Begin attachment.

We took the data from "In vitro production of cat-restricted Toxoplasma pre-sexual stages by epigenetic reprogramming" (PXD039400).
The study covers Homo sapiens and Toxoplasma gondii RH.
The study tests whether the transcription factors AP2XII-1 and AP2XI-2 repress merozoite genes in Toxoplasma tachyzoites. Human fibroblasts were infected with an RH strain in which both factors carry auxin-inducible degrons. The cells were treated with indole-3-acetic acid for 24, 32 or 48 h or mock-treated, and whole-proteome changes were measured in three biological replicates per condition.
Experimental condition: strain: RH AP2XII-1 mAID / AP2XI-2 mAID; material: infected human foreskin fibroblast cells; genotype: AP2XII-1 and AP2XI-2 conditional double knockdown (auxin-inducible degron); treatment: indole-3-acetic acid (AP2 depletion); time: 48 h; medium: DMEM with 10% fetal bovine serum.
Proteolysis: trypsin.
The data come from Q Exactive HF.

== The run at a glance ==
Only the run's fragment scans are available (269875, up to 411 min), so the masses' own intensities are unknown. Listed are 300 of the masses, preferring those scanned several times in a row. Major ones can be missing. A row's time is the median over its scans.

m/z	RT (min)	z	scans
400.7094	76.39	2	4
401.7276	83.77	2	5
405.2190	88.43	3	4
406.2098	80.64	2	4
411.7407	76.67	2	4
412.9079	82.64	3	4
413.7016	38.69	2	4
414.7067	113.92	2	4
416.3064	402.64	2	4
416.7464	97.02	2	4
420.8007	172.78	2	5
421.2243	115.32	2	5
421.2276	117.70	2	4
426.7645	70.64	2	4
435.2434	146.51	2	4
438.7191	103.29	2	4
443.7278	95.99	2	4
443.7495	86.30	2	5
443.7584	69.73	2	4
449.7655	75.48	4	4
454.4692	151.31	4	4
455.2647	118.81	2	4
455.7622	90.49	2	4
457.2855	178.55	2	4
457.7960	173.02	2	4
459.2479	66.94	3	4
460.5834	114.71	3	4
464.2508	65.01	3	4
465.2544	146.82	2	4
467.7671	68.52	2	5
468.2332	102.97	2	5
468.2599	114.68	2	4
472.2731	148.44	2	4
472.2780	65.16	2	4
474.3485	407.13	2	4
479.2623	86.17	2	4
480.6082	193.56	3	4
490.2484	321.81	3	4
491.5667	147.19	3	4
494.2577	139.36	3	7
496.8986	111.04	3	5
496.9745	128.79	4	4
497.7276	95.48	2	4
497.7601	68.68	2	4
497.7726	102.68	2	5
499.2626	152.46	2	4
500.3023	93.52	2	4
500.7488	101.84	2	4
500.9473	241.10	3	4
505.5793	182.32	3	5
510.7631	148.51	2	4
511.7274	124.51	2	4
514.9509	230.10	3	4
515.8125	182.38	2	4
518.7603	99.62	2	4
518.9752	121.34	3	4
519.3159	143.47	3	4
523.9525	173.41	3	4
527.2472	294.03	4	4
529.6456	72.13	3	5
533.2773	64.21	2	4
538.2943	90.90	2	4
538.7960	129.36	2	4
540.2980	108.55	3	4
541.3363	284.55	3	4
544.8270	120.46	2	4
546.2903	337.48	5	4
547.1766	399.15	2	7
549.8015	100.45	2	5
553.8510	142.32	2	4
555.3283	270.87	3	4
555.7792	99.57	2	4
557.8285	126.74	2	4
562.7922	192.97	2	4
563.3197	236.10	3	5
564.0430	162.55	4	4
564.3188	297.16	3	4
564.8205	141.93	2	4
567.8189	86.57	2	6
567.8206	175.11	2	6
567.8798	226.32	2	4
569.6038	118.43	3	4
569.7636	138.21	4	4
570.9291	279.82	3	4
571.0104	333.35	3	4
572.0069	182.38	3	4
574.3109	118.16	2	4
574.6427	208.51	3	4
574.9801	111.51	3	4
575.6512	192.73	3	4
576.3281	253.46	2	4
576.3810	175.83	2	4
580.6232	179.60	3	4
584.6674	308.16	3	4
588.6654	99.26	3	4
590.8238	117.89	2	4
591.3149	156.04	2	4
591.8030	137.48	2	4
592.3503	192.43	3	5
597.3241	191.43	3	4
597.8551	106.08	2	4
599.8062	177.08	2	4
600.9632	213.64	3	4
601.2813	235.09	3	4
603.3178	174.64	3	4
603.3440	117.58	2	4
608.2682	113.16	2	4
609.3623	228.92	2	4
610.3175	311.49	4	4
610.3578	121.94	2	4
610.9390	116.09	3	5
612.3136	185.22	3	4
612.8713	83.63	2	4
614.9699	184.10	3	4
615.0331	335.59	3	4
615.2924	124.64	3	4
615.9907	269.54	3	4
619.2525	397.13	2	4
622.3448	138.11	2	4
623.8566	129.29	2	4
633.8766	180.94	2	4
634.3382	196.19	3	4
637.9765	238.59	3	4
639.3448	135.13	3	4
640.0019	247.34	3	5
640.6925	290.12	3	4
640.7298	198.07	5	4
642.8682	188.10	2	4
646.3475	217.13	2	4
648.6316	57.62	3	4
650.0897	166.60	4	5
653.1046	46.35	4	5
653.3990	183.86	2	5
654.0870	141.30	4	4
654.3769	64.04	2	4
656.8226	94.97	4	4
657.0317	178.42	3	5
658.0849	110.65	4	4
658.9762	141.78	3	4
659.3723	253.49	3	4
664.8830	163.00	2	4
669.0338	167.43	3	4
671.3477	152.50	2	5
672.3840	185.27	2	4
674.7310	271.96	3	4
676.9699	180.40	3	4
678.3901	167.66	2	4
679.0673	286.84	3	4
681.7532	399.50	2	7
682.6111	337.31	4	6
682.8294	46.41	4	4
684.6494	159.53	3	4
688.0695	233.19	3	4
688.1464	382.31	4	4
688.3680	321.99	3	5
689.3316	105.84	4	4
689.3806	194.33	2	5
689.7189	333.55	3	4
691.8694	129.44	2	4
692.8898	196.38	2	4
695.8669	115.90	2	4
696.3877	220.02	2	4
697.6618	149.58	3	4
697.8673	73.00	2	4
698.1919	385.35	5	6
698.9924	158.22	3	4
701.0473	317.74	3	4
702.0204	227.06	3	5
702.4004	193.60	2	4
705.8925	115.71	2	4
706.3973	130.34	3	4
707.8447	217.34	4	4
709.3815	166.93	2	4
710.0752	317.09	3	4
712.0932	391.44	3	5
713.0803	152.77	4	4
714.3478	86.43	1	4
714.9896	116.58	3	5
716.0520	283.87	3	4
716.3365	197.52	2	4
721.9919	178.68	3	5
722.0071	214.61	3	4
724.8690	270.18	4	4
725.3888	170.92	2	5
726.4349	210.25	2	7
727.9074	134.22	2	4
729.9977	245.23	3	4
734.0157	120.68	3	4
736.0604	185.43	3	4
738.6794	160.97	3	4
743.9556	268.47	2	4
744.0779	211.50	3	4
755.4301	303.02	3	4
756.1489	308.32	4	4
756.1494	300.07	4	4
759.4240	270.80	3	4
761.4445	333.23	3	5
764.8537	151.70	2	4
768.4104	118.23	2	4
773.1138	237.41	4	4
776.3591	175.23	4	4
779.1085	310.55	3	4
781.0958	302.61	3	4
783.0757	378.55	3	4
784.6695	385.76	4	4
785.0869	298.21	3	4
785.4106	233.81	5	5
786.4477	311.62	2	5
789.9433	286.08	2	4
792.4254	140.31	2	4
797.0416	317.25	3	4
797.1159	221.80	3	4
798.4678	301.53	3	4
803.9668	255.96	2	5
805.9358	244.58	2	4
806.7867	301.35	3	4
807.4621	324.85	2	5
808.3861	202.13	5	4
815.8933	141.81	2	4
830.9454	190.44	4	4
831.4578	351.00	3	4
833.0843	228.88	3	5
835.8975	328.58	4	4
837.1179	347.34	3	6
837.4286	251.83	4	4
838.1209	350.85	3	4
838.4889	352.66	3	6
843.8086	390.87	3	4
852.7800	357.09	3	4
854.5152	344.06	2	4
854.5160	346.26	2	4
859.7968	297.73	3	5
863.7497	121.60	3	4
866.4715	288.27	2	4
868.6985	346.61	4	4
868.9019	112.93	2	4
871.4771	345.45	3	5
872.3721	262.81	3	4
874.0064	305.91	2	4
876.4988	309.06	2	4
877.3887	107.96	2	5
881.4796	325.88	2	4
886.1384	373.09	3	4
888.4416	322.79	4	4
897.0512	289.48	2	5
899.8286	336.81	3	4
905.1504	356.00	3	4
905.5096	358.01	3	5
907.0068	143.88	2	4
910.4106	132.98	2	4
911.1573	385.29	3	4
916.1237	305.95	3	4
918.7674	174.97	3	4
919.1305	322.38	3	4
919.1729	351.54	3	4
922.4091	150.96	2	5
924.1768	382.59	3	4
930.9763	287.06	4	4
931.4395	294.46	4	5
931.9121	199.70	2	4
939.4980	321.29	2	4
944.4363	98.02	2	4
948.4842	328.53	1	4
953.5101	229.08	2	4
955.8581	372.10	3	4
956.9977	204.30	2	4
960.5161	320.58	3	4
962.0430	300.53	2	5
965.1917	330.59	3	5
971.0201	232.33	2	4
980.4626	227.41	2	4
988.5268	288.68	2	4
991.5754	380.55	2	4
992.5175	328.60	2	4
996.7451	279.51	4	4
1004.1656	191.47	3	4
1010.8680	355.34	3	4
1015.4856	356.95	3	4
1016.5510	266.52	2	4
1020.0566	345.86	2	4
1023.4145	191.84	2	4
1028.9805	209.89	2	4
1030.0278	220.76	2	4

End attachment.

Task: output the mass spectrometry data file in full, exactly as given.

We took the data from "In vitro production of cat-restricted Toxoplasma pre-sexual stages by epigenetic reprogramming" (PXD039400).
The study covers Homo sapiens and Toxoplasma gondii RH.
The study tests whether the transcription factors AP2XII-1 and AP2XI-2 repress merozoite genes in Toxoplasma tachyzoites. Human fibroblasts were infected with an RH strain in which both factors carry auxin-inducible degrons. The cells were treated with indole-3-acetic acid for 24, 32 or 48 h or mock-treated, and whole-proteome changes were measured in three biological replicates per condition.
Experimental condition: strain: RH AP2XII-1 mAID / AP2XI-2 mAID; material: infected human foreskin fibroblast cells; genotype: AP2XII-1 and AP2XI-2 conditional double knockdown (auxin-inducible degron); treatment: indole-3-acetic acid (AP2 depletion); time: 48 h; medium: DMEM with 10% fetal bovine serum.
Proteolysis: trypsin.
The data come from Q Exactive HF.

== The run at a glance ==
Only the run's fragment scans are available (269875, up to 411 min), so the masses' own intensities are unknown. Listed are 300 of the masses, preferring those scanned several times in a row. Major ones can be missing. A row's time is the median over its scans.

m/z	RT (min)	z	scans
400.7094	76.39	2	4
401.7276	83.77	2	5
405.2190	88.43	3	4
406.2098	80.64	2	4
411.7407	76.67	2	4
412.9079	82.64	3	4
413.7016	38.69	2	4
414.7067	113.92	2	4
416.3064	402.64	2	4
416.7464	97.02	2	4
420.8007	172.78	2	5
421.2243	115.32	2	5
421.2276	117.70	2	4
426.7645	70.64	2	4
435.2434	146.51	2	4
438.7191	103.29	2	4
443.7278	95.99	2	4
443.7495	86.30	2	5
443.7584	69.73	2	4
449.7655	75.48	4	4
454.4692	151.31	4	4
455.2647	118.81	2	4
455.7622	90.49	2	4
457.2855	178.55	2	4
457.7960	173.02	2	4
459.2479	66.94	3	4
460.5834	114.71	3	4
464.2508	65.01	3	4
465.2544	146.82	2	4
467.7671	68.52	2	5
468.2332	102.97	2	5
468.2599	114.68	2	4
472.2731	148.44	2	4
472.2780	65.16	2	4
474.3485	407.13	2	4
479.2623	86.17	2	4
480.6082	193.56	3	4
490.2484	321.81	3	4
491.5667	147.19	3	4
494.2577	139.36	3	7
496.8986	111.04	3	5
496.9745	128.79	4	4
497.7276	95.48	2	4
497.7601	68.68	2	4
497.7726	102.68	2	5
499.2626	152.46	2	4
500.3023	93.52	2	4
500.7488	101.84	2	4
500.9473	241.10	3	4
505.5793	182.32	3	5
510.7631	148.51	2	4
511.7274	124.51	2	4
514.9509	230.10	3	4
515.8125	182.38	2	4
518.7603	99.62	2	4
518.9752	121.34	3	4
519.3159	143.47	3	4
523.9525	173.41	3	4
527.2472	294.03	4	4
529.6456	72.13	3	5
533.2773	64.21	2	4
538.2943	90.90	2	4
538.7960	129.36	2	4
540.2980	108.55	3	4
541.3363	284.55	3	4
544.8270	120.46	2	4
546.2903	337.48	5	4
547.1766	399.15	2	7
549.8015	100.45	2	5
553.8510	142.32	2	4
555.3283	270.87	3	4
555.7792	99.57	2	4
557.8285	126.74	2	4
562.7922	192.97	2	4
563.3197	236.10	3	5
564.0430	162.55	4	4
564.3188	297.16	3	4
564.8205	141.93	2	4
567.8189	86.57	2	6
567.8206	175.11	2	6
567.8798	226.32	2	4
569.6038	118.43	3	4
569.7636	138.21	4	4
570.9291	279.82	3	4
571.0104	333.35	3	4
572.0069	182.38	3	4
574.3109	118.16	2	4
574.6427	208.51	3	4
574.9801	111.51	3	4
575.6512	192.73	3	4
576.3281	253.46	2	4
576.3810	175.83	2	4
580.6232	179.60	3	4
584.6674	308.16	3	4
588.6654	99.26	3	4
590.8238	117.89	2	4
591.3149	156.04	2	4
591.8030	137.48	2	4
592.3503	192.43	3	5
597.3241	191.43	3	4
597.8551	106.08	2	4
599.8062	177.08	2	4
600.9632	213.64	3	4
601.2813	235.09	3	4
603.3178	174.64	3	4
603.3440	117.58	2	4
608.2682	113.16	2	4
609.3623	228.92	2	4
610.3175	311.49	4	4
610.3578	121.94	2	4
610.9390	116.09	3	5
612.3136	185.22	3	4
612.8713	83.63	2	4
614.9699	184.10	3	4
615.0331	335.59	3	4
615.2924	124.64	3	4
615.9907	269.54	3	4
619.2525	397.13	2	4
622.3448	138.11	2	4
623.8566	129.29	2	4
633.8766	180.94	2	4
634.3382	196.19	3	4
637.9765	238.59	3	4
639.3448	135.13	3	4
640.0019	247.34	3	5
640.6925	290.12	3	4
640.7298	198.07	5	4
642.8682	188.10	2	4
646.3475	217.13	2	4
648.6316	57.62	3	4
650.0897	166.60	4	5
653.1046	46.35	4	5
653.3990	183.86	2	5
654.0870	141.30	4	4
654.3769	64.04	2	4
656.8226	94.97	4	4
657.0317	178.42	3	5
658.0849	110.65	4	4
658.9762	141.78	3	4
659.3723	253.49	3	4
664.8830	163.00	2	4
669.0338	167.43	3	4
671.3477	152.50	2	5
672.3840	185.27	2	4
674.7310	271.96	3	4
676.9699	180.40	3	4
678.3901	167.66	2	4
679.0673	286.84	3	4
681.7532	399.50	2	7
682.6111	337.31	4	6
682.8294	46.41	4	4
684.6494	159.53	3	4
688.0695	233.19	3	4
688.1464	382.31	4	4
688.3680	321.99	3	5
689.3316	105.84	4	4
689.3806	194.33	2	5
689.7189	333.55	3	4
691.8694	129.44	2	4
692.8898	196.38	2	4
695.8669	115.90	2	4
696.3877	220.02	2	4
697.6618	149.58	3	4
697.8673	73.00	2	4
698.1919	385.35	5	6
698.9924	158.22	3	4
701.0473	317.74	3	4
702.0204	227.06	3	5
702.4004	193.60	2	4
705.8925	115.71	2	4
706.3973	130.34	3	4
707.8447	217.34	4	4
709.3815	166.93	2	4
710.0752	317.09	3	4
712.0932	391.44	3	5
713.0803	152.77	4	4
714.3478	86.43	1	4
714.9896	116.58	3	5
716.0520	283.87	3	4
716.3365	197.52	2	4
721.9919	178.68	3	5
722.0071	214.61	3	4
724.8690	270.18	4	4
725.3888	170.92	2	5
726.4349	210.25	2	7
727.9074	134.22	2	4
729.9977	245.23	3	4
734.0157	120.68	3	4
736.0604	185.43	3	4
738.6794	160.97	3	4
743.9556	268.47	2	4
744.0779	211.50	3	4
755.4301	303.02	3	4
756.1489	308.32	4	4
756.1494	300.07	4	4
759.4240	270.80	3	4
761.4445	333.23	3	5
764.8537	151.70	2	4
768.4104	118.23	2	4
773.1138	237.41	4	4
776.3591	175.23	4	4
779.1085	310.55	3	4
781.0958	302.61	3	4
783.0757	378.55	3	4
784.6695	385.76	4	4
785.0869	298.21	3	4
785.4106	233.81	5	5
786.4477	311.62	2	5
789.9433	286.08	2	4
792.4254	140.31	2	4
797.0416	317.25	3	4
797.1159	221.80	3	4
798.4678	301.53	3	4
803.9668	255.96	2	5
805.9358	244.58	2	4
806.7867	301.35	3	4
807.4621	324.85	2	5
808.3861	202.13	5	4
815.8933	141.81	2	4
830.9454	190.44	4	4
831.4578	351.00	3	4
833.0843	228.88	3	5
835.8975	328.58	4	4
837.1179	347.34	3	6
837.4286	251.83	4	4
838.1209	350.85	3	4
838.4889	352.66	3	6
843.8086	390.87	3	4
852.7800	357.09	3	4
854.5152	344.06	2	4
854.5160	346.26	2	4
859.7968	297.73	3	5
863.7497	121.60	3	4
866.4715	288.27	2	4
868.6985	346.61	4	4
868.9019	112.93	2	4
871.4771	345.45	3	5
872.3721	262.81	3	4
874.0064	305.91	2	4
876.4988	309.06	2	4
877.3887	107.96	2	5
881.4796	325.88	2	4
886.1384	373.09	3	4
888.4416	322.79	4	4
897.0512	289.48	2	5
899.8286	336.81	3	4
905.1504	356.00	3	4
905.5096	358.01	3	5
907.0068	143.88	2	4
910.4106	132.98	2	4
911.1573	385.29	3	4
916.1237	305.95	3	4
918.7674	174.97	3	4
919.1305	322.38	3	4
919.1729	351.54	3	4
922.4091	150.96	2	5
924.1768	382.59	3	4
930.9763	287.06	4	4
931.4395	294.46	4	5
931.9121	199.70	2	4
939.4980	321.29	2	4
944.4363	98.02	2	4
948.4842	328.53	1	4
953.5101	229.08	2	4
955.8581	372.10	3	4
956.9977	204.30	2	4
960.5161	320.58	3	4
962.0430	300.53	2	5
965.1917	330.59	3	5
971.0201	232.33	2	4
980.4626	227.41	2	4
988.5268	288.68	2	4
991.5754	380.55	2	4
992.5175	328.60	2	4
996.7451	279.51	4	4
1004.1656	191.47	3	4
1010.8680	355.34	3	4
1015.4856	356.95	3	4
1016.5510	266.52	2	4
1020.0566	345.86	2	4
1023.4145	191.84	2	4
1028.9805	209.89	2	4
1030.0278	220.76	2	4